One the Twelfth Day of Christmas my Crazy Muse sent to me…

Welcome back to the twelve days of Christmas, fantasy style. So far, we’ve had a god with a secret, two changeling cats, three fearless hunters, four lightning birds, five gold rings, six members of the Battalion, seven of the Elite, eight greedy goblins, nine brave soldiers, ten borrowed shapeshifters, and eleven Noble Shields. If you’re just joining the story, a small estate within the mortal realm has collapsed. All twelve days relate to the rescue effort.

On the Twelfth Day of Christmas my Crazy Muse sent to me…Twelve Fallen Guardians.

Orion sat beneath the large tree in the centre of the newly built site. He studied the tidy structures that were so different to the original design, but sturdier – harder to crumble. Not that he would allow his asinine cousin to make a repeat performance.

His attention was caught by a small group of children racing across the path above him. They were laughing, a sound that felt good and right. It drifted into the night, relieving some of the guilt that still weighed heavily in his gut.

The children couldn’t see him. He’d used a cloak to conceal his presence. It would risk his mission to be seen here, not to mention his reputation for being a cold-hearted bastard. The ice had cracked a long time ago, and the damn thing wouldn’t stop thawing. It was good that his acting skills were as flawless as his complexion.

Orion rose to his feet when he heard a heavy crash, followed by sound of shattering glass. A horrified gasp, had his attention returning to the group.

It took him a few seconds to figure out what happened, and he had to smile. One of the children had been carrying a jug of liquid – that smelled of summer mornings – and had stumbled. The boy had tried so hard to save their treasure as he fell, but the jug had dropped from his grip and now lay shattered on the ground.

Unable to help himself, Orion donned a disguise and dropped his cloak. He watched four sets of eyes widen as they spotted him.

“Shh,” he put a finger to his lips, glancing around to make sure they were alone.

“Are you Santa?” one of them asked, voice so low he barely heard it.

Orion almost laughed out loud as he looked down at the red tunic he was sporting. He’d meant to come across as unassuming, and had chosen an elderly, grandfatherly skin. The white beard did feel rather long, but the effect was purely coincidental.

The thought of all they had been through, stopped him from denying the character they cast him in. He preferred a different kind of magic, but if this was what they needed, then so be it.

He winked, but didn’t say another word. He didn’t need to. The excitement was palpable. How easy they were to please. How wonderfully innocent they were. It made him feel lighter, almost giddy with shared delight.

Taking a step forward he used his power to gather and lift the broken shards. When they were hovering before him, he chanced a glance at the group and saw he had their undivided attention.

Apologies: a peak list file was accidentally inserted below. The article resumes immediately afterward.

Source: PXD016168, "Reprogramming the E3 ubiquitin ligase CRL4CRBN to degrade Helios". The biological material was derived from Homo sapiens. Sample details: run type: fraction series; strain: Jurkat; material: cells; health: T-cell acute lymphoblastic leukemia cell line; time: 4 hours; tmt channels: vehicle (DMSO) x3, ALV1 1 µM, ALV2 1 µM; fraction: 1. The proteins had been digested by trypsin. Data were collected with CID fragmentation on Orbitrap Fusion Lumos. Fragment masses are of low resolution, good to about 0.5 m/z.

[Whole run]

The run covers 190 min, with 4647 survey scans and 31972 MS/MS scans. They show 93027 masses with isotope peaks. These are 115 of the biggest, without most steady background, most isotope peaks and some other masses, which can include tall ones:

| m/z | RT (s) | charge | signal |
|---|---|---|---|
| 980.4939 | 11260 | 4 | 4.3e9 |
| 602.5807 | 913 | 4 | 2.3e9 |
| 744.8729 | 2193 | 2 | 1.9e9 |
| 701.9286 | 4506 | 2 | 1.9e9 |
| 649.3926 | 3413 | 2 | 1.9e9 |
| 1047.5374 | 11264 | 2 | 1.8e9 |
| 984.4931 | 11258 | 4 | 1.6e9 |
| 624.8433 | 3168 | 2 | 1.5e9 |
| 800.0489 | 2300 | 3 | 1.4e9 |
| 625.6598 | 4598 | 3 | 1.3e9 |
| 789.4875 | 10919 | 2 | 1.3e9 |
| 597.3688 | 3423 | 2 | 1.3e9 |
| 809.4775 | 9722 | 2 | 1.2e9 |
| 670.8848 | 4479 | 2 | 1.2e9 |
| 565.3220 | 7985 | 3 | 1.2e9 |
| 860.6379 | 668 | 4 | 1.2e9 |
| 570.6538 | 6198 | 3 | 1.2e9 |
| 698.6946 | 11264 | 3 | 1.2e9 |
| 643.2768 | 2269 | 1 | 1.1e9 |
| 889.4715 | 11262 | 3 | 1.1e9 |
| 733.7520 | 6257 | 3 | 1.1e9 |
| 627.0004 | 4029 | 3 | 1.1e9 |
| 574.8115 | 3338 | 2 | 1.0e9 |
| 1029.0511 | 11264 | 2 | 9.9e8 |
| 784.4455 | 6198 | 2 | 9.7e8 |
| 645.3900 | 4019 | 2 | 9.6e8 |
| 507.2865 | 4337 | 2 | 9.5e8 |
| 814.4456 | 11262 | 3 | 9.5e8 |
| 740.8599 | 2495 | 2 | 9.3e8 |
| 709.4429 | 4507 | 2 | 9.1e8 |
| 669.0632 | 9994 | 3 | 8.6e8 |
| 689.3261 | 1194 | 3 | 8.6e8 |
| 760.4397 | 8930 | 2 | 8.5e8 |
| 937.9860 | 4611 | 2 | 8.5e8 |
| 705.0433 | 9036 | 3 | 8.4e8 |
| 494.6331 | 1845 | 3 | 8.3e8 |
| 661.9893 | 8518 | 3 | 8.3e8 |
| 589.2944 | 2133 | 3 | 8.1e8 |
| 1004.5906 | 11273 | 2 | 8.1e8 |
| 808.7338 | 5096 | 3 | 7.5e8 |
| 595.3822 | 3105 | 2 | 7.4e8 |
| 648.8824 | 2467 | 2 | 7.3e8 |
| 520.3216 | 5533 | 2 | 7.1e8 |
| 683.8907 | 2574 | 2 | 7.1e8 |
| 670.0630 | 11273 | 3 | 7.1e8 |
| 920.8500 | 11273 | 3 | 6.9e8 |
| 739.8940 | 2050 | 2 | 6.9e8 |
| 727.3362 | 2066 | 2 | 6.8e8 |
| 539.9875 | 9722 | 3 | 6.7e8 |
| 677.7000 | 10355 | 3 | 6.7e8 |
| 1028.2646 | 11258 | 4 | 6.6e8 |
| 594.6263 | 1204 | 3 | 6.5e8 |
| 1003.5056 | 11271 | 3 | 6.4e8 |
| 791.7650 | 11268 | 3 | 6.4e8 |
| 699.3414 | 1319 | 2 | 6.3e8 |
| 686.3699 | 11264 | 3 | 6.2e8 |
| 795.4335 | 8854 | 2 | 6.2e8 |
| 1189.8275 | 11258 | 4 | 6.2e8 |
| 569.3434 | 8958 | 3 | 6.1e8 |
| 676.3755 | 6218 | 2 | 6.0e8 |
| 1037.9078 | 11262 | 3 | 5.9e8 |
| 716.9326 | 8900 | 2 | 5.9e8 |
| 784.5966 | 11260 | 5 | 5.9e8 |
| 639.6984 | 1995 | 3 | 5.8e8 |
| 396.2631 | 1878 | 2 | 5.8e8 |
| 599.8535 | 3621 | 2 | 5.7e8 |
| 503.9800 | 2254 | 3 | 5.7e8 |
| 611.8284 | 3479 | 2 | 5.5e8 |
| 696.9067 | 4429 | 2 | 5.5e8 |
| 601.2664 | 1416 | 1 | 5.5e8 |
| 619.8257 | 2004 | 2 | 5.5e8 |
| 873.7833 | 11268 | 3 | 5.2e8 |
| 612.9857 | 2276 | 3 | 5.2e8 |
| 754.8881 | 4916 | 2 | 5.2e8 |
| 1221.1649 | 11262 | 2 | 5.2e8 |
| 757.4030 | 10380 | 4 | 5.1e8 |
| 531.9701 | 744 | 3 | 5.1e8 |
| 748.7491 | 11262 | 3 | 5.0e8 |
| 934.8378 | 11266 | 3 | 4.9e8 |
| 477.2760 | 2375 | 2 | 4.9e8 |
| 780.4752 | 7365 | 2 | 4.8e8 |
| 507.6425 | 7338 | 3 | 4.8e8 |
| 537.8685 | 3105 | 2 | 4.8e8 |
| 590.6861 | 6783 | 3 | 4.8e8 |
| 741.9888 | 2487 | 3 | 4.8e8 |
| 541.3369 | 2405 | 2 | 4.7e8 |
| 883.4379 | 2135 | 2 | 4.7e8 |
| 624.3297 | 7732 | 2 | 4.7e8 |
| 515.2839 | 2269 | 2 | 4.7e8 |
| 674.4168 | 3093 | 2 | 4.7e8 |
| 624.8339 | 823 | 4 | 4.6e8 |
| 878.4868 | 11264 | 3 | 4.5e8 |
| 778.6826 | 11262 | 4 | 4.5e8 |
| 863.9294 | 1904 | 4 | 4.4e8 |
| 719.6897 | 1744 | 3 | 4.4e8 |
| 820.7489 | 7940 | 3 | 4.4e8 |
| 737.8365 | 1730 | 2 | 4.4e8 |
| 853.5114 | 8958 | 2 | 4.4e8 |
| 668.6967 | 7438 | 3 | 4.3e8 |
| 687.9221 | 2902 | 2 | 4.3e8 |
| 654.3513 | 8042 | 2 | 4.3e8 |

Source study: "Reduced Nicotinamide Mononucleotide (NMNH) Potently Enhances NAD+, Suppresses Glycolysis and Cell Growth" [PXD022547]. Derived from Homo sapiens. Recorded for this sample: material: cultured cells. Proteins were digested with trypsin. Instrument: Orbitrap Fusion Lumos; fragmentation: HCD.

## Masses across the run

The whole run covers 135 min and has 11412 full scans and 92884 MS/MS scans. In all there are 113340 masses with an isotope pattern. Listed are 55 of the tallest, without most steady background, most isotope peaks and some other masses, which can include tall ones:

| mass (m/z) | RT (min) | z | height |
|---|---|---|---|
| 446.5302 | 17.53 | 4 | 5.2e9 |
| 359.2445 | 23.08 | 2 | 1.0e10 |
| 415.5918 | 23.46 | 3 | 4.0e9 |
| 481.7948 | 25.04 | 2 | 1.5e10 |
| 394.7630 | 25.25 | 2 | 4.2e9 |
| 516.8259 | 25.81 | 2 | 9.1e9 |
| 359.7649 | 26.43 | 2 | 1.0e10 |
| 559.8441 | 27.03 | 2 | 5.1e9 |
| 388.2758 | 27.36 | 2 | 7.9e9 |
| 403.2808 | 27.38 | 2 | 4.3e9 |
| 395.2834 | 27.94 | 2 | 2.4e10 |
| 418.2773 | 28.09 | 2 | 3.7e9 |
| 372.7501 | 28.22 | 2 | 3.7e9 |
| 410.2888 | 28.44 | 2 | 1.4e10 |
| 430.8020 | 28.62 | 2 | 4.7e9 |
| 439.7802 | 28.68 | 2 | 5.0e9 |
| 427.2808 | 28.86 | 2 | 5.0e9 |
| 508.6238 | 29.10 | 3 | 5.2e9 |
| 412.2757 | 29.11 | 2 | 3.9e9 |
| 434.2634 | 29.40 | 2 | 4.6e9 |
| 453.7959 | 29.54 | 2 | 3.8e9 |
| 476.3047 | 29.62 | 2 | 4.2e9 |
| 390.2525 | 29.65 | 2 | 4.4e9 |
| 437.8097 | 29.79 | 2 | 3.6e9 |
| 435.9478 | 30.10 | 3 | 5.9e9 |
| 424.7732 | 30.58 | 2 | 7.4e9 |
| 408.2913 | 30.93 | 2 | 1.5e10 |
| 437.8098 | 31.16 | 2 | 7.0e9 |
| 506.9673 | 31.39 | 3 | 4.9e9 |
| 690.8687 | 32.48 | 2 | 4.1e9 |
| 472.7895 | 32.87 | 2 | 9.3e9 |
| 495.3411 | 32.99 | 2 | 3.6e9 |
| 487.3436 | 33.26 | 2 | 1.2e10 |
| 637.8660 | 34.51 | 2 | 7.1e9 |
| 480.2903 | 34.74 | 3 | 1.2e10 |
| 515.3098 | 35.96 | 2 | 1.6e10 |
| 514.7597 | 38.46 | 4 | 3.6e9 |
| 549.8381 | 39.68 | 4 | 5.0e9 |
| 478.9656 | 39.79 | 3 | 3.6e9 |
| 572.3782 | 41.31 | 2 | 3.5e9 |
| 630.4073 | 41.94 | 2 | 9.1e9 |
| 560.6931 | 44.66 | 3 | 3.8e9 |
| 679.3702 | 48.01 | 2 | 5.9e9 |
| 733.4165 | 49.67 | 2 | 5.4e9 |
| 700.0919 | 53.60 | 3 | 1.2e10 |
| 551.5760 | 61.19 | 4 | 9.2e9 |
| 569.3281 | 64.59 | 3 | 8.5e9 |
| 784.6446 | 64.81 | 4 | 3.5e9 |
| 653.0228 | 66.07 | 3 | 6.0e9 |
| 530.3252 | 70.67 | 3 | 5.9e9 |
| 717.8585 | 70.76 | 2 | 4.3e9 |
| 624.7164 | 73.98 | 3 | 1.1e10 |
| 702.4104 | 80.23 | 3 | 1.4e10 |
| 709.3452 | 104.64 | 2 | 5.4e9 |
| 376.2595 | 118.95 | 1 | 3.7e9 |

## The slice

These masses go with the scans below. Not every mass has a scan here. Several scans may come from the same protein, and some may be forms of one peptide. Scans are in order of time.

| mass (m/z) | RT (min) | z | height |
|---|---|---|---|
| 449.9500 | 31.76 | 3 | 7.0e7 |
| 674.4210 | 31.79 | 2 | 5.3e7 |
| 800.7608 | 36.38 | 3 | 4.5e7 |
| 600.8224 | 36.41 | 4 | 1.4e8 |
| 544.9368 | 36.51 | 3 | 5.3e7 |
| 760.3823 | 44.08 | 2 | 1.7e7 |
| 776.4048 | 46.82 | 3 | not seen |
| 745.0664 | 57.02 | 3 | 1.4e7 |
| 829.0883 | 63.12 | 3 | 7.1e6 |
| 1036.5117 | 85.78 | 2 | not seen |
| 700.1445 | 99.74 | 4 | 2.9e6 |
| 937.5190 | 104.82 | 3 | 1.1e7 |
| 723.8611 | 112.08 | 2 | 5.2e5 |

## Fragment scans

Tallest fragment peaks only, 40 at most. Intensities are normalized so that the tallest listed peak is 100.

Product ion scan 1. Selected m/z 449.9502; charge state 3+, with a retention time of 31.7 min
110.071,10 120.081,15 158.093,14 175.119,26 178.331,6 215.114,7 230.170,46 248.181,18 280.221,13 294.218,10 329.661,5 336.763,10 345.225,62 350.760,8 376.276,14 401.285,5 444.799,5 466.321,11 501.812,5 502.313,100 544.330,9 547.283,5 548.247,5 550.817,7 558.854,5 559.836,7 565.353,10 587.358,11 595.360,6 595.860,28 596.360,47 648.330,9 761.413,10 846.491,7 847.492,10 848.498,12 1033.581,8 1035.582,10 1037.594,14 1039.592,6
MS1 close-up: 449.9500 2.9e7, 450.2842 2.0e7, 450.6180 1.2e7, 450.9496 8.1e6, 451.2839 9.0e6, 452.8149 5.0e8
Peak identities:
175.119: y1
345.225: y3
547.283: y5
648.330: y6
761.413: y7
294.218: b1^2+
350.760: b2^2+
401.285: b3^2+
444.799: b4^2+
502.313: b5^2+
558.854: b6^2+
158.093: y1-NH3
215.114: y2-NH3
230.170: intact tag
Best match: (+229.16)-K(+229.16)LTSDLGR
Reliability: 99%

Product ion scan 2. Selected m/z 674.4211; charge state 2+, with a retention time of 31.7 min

He let the glass spin in front of him, faster and faster until it fractured into tiny splinters. They twinkled, like tiny specs of light, and it gave him an idea. Turning, he slowed their progress and blew hard.

Now, almost as fine as sand, they drifted through the air and coated the tree he’d rested against.

A collective gasp rippled through the group as the glass settled, shimmering against the branches.

“Cool,” one of the children murmured, and Orion grinned. He sounded like Blade.

Moving back to the group, he snapped his fingers and a jug appeared in his hand – this one plastic. He handed it to the clumsy child with another wink, and searched his memories for something appropriate to say. Something befitting of the legendary figure.

“Go. Share your drink, and go quickly to your beds,” he whispered, conscious that he felt an adult presence close by. A mother worried for her children.

Before they could respond, Orion disappeared. Or rather her used concealment magic to hide himself from view.

Several hours later, and still firmly cloaked, he watched as the community came out on masse to witness the Christmas miracle. A large, sparkling tree, with a pile of brightly wrapped presents beneath.

“Are you going soft on me?” a voice said beside him, a beat or two before Lucas showed his angelic face. The Guardian, the angel on his shoulder, liked to make an entrance.

“If I am, then you made me this way, brother.” Orion shrugged. “This eases some of the guilt for what happened here.”

“You’re not responsible for your cousin’s actions. And you’ve been acting on that guilt all along. For you, this is overkill.”

“And you always have my back.” Orion smiled when Lucas feigned an innocent look. “Do you think I don’t know about the Fallen?”

“It’s their job to protect,” Lucas countered, as though he hadn’t gathered them to watch over the small community. A temporary assignment or not, they had done more than protect. They had soothed, eased and in some cases healed.